At times like this, when daily the news seems to go from bad to worse, the stories told in The Customer Rules, is a beacon of what business can/should be all about. I can't help but wonder if Wall Street had read and adopted Johnson & Johnson's Credo (pg6) – how things might have been different.
Written in an anecdotal style, The Customer Rules: The 14 Indispensable, Irrefutable and Indisputable Qualities of the Greatest Service Companies in the World, by Beemer and Shook, outlines some of the customer centric practices of Four Seasons Hotels, Chubb, Tom James Clothiers, Lexus, Cabela, RE/MAX, NetJets, Pulte, MaryKay, World Wide Technology, Harrah's, Johnson & Johnson and Edward Jones.
The authors do a good job in the book's 14 chapters (300 pages) of reinforcing existing wisdom/practices in customer centricity, although there was no mention on how/why these particular US companies rated as being the Greatest Service Companies in the World, other than "scoring exceptionally high marks in customer satisfaction" (intro pg xv). In truth much of customer centricity is based on three simple principles of: helpfulness, respect and listening. In following those principles customer intimacy is gained and insight is transformed into compelling brand value benefits resulting in customer retention, up sell/cross sell and word of mouth referrals. And so while the solution is simple, the hard part is instilling those principles consistently across all customer touch points. Fittingly Chapter 1 starts the journey by identifying that customer centricity and the resultant value creation is "Everyone's Job" and how that challenge needs to be ingrained in the corporate culture in order to succeed.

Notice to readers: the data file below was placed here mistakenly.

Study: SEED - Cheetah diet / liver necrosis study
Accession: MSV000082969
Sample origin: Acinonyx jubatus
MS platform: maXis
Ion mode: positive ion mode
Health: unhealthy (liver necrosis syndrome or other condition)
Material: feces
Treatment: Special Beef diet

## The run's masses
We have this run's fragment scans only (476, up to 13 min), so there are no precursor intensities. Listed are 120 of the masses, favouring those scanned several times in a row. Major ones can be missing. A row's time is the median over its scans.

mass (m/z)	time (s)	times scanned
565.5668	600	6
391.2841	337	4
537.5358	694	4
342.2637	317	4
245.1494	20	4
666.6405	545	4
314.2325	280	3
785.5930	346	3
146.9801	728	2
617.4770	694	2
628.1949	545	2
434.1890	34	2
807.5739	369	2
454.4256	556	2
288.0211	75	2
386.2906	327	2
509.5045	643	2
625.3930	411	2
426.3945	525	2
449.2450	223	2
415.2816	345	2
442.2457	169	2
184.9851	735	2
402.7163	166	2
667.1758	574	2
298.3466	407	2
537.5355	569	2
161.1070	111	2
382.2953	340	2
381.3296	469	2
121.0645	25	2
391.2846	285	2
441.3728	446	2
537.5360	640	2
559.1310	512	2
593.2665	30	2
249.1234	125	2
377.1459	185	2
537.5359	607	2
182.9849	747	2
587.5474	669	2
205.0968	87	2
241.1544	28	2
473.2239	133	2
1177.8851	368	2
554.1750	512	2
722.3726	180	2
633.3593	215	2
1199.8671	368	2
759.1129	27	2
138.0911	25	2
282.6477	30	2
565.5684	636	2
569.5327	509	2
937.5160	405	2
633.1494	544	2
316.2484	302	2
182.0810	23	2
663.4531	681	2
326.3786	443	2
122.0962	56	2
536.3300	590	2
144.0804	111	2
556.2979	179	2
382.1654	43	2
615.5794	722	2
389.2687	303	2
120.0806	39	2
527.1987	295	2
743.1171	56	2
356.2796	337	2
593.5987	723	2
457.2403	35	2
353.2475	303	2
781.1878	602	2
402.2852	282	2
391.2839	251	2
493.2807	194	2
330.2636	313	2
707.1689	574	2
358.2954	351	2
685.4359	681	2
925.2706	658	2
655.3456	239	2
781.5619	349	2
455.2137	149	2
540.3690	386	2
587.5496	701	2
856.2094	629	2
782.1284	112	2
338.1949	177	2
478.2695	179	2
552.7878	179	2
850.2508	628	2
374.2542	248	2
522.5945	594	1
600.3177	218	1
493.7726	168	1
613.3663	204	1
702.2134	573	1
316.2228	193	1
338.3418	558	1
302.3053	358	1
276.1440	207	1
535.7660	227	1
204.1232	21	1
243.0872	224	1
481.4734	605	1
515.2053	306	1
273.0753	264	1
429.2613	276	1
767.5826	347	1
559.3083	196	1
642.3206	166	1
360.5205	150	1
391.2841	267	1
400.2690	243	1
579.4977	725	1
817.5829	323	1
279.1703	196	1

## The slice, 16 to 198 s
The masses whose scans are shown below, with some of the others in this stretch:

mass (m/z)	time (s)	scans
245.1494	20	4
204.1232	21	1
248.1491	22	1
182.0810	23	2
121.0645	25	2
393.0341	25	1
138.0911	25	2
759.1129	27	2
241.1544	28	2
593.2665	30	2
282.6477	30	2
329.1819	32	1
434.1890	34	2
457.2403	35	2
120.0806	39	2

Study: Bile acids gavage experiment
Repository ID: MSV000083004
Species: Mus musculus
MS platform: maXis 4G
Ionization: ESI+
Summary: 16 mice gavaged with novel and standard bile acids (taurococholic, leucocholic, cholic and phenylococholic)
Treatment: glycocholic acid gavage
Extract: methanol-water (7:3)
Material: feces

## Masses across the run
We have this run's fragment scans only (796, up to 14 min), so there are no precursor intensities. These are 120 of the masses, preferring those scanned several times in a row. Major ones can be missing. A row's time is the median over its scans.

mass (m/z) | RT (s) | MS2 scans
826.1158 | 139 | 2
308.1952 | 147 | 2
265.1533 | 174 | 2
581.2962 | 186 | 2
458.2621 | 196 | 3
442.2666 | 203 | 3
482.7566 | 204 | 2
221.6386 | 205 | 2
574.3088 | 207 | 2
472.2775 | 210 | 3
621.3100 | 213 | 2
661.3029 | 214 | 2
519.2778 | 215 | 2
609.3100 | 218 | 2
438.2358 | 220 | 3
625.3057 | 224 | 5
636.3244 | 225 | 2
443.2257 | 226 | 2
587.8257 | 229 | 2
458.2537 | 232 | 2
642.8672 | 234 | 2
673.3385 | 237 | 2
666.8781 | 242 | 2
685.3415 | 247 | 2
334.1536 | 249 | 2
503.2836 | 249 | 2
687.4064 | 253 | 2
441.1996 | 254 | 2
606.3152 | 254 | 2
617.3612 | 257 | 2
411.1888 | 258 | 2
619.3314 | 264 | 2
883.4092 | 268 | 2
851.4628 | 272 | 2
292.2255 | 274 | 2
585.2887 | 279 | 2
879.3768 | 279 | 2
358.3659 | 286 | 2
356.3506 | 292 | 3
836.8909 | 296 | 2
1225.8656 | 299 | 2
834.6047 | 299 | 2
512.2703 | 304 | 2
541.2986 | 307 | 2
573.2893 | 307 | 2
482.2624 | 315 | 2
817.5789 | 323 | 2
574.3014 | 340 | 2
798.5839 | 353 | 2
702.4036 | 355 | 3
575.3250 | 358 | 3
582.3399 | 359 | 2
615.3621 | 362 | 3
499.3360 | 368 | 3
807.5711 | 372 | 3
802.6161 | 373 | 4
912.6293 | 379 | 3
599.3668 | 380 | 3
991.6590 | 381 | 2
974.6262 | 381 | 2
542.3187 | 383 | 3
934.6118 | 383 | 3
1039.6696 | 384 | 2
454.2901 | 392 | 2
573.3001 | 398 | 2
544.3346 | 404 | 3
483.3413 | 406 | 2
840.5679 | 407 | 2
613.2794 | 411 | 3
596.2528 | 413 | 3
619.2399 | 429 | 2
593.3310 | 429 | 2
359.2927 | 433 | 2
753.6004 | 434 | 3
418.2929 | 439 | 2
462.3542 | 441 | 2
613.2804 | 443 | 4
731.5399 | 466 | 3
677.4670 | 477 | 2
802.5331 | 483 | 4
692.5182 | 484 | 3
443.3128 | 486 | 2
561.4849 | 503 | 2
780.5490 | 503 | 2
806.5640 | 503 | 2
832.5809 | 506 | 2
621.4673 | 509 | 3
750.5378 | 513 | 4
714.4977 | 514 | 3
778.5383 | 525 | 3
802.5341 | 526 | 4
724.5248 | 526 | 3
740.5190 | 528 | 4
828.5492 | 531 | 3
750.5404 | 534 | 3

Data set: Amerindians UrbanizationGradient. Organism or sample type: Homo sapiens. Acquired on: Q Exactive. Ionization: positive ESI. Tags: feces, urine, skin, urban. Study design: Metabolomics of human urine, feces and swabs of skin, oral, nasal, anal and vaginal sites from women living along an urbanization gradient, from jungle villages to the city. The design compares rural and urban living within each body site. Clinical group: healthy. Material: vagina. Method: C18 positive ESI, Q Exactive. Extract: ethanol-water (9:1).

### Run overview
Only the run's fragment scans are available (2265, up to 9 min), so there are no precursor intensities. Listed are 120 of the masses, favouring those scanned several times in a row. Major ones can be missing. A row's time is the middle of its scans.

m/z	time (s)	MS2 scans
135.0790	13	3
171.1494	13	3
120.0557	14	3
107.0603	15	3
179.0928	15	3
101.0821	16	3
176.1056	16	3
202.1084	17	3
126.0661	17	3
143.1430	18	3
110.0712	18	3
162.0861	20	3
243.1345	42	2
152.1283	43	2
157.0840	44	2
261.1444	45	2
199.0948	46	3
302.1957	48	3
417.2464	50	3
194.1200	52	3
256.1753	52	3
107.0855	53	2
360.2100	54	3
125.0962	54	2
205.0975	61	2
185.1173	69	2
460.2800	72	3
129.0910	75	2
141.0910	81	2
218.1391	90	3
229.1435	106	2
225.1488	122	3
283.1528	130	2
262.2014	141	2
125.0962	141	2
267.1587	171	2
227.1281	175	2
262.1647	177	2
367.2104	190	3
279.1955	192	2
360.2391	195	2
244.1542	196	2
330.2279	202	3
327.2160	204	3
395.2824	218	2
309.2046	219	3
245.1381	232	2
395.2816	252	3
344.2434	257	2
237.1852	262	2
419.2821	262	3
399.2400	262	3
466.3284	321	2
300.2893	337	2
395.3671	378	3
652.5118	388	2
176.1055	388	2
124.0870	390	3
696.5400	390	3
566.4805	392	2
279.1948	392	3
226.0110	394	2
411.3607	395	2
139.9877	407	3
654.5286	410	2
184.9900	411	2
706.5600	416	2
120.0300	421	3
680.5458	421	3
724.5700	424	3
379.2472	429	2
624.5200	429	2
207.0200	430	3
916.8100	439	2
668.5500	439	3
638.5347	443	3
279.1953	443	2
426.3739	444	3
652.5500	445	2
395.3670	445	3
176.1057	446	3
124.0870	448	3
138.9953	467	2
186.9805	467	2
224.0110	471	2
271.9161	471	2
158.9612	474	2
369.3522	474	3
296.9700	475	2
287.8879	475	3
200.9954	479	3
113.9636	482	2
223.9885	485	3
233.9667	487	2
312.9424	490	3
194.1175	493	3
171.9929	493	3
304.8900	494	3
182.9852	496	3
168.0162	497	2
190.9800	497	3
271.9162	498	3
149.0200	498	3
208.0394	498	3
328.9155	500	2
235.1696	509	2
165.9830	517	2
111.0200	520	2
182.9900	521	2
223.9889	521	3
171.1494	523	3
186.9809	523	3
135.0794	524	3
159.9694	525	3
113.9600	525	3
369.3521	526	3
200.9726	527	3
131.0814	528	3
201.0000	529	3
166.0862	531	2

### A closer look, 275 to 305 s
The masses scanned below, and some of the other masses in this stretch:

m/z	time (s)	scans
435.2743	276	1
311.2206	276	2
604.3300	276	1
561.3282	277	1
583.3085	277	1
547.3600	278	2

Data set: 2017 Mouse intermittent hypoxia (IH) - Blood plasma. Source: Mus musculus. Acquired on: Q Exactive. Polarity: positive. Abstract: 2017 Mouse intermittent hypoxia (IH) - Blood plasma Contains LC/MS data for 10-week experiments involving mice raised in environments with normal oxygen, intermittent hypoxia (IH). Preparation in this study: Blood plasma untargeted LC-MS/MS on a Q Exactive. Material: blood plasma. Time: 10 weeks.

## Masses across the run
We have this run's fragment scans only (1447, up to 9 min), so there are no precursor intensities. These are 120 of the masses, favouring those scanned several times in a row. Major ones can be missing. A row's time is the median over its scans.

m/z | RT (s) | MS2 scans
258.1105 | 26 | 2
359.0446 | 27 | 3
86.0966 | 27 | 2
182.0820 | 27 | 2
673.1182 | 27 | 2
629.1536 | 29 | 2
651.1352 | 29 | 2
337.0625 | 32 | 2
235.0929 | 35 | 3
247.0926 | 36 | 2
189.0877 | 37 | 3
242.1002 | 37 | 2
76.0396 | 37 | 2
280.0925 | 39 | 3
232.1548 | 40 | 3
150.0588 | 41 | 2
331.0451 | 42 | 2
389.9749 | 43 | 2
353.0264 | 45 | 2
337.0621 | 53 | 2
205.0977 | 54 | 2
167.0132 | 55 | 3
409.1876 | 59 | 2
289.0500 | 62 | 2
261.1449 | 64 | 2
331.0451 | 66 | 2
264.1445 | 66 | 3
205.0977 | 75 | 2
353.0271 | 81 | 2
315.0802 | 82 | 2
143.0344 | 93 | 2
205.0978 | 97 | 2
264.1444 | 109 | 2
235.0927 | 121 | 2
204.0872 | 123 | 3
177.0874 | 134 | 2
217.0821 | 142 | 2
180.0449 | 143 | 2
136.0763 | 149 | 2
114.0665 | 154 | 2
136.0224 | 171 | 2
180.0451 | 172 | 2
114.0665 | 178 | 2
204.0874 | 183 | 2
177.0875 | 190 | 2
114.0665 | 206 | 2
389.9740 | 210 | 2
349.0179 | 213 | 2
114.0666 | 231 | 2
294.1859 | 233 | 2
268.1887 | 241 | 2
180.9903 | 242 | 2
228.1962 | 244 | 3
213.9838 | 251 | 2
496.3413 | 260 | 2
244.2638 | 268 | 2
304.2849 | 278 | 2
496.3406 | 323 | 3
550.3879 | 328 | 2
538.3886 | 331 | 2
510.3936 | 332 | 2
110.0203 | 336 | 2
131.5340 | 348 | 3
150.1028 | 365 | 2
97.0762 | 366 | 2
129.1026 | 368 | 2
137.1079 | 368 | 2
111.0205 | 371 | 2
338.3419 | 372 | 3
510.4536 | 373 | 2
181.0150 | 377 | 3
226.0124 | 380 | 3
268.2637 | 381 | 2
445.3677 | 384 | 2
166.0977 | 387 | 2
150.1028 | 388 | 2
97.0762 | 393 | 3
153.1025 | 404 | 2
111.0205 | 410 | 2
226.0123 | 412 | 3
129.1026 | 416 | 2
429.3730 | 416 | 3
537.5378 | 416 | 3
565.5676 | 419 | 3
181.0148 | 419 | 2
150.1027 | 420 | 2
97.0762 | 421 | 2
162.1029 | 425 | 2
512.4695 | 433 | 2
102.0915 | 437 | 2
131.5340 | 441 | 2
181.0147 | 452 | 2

As much as I am a lowly monk kneeling in the back pews at the church of customer centricity, I felt the book could have been stronger had it contained an overarching customer centric master plan/model and chapter summaries to help readers more readily transform the book's stories/lessons into best practice principles. I think the most important business lesson one needs to learn today is that customers are a privilege, and not a consequence of business. Seen from that light everything else will start to fall into place.
The most endearing story is about Captain Denny Flanagan at United Airlines and the personal service he extends to his passengers (ie. letting young kids traveling alone call parents on his cell phone to tell them all is well). It exemplifies the impact these spontaneous acts of human kindness can have on a business that far surpasses traditional marketing investment.
I was disappointed by the lack of teeth they put into their Chapter 11 argument about Satisfying Main Street First, Then Wall Street. Mostly it was another rehash of the same old short-term versus long-term planning arguments. Given their access to resources I was expecting to see more studies that identify the business losses from short term optimization strategies. Frankly, I have uncovered more studies in the course of my blogs than they have in their chapter. And that lies at the heart of a general criticism of the book – that it relies heavily on story telling to convey information. I would have preferred a healthy dollop of scholarly insights as well.
I give this book a score of 7.0 out of 10.0
- ISBN-10: 0071603654
- ISBN-13: 978-0071603652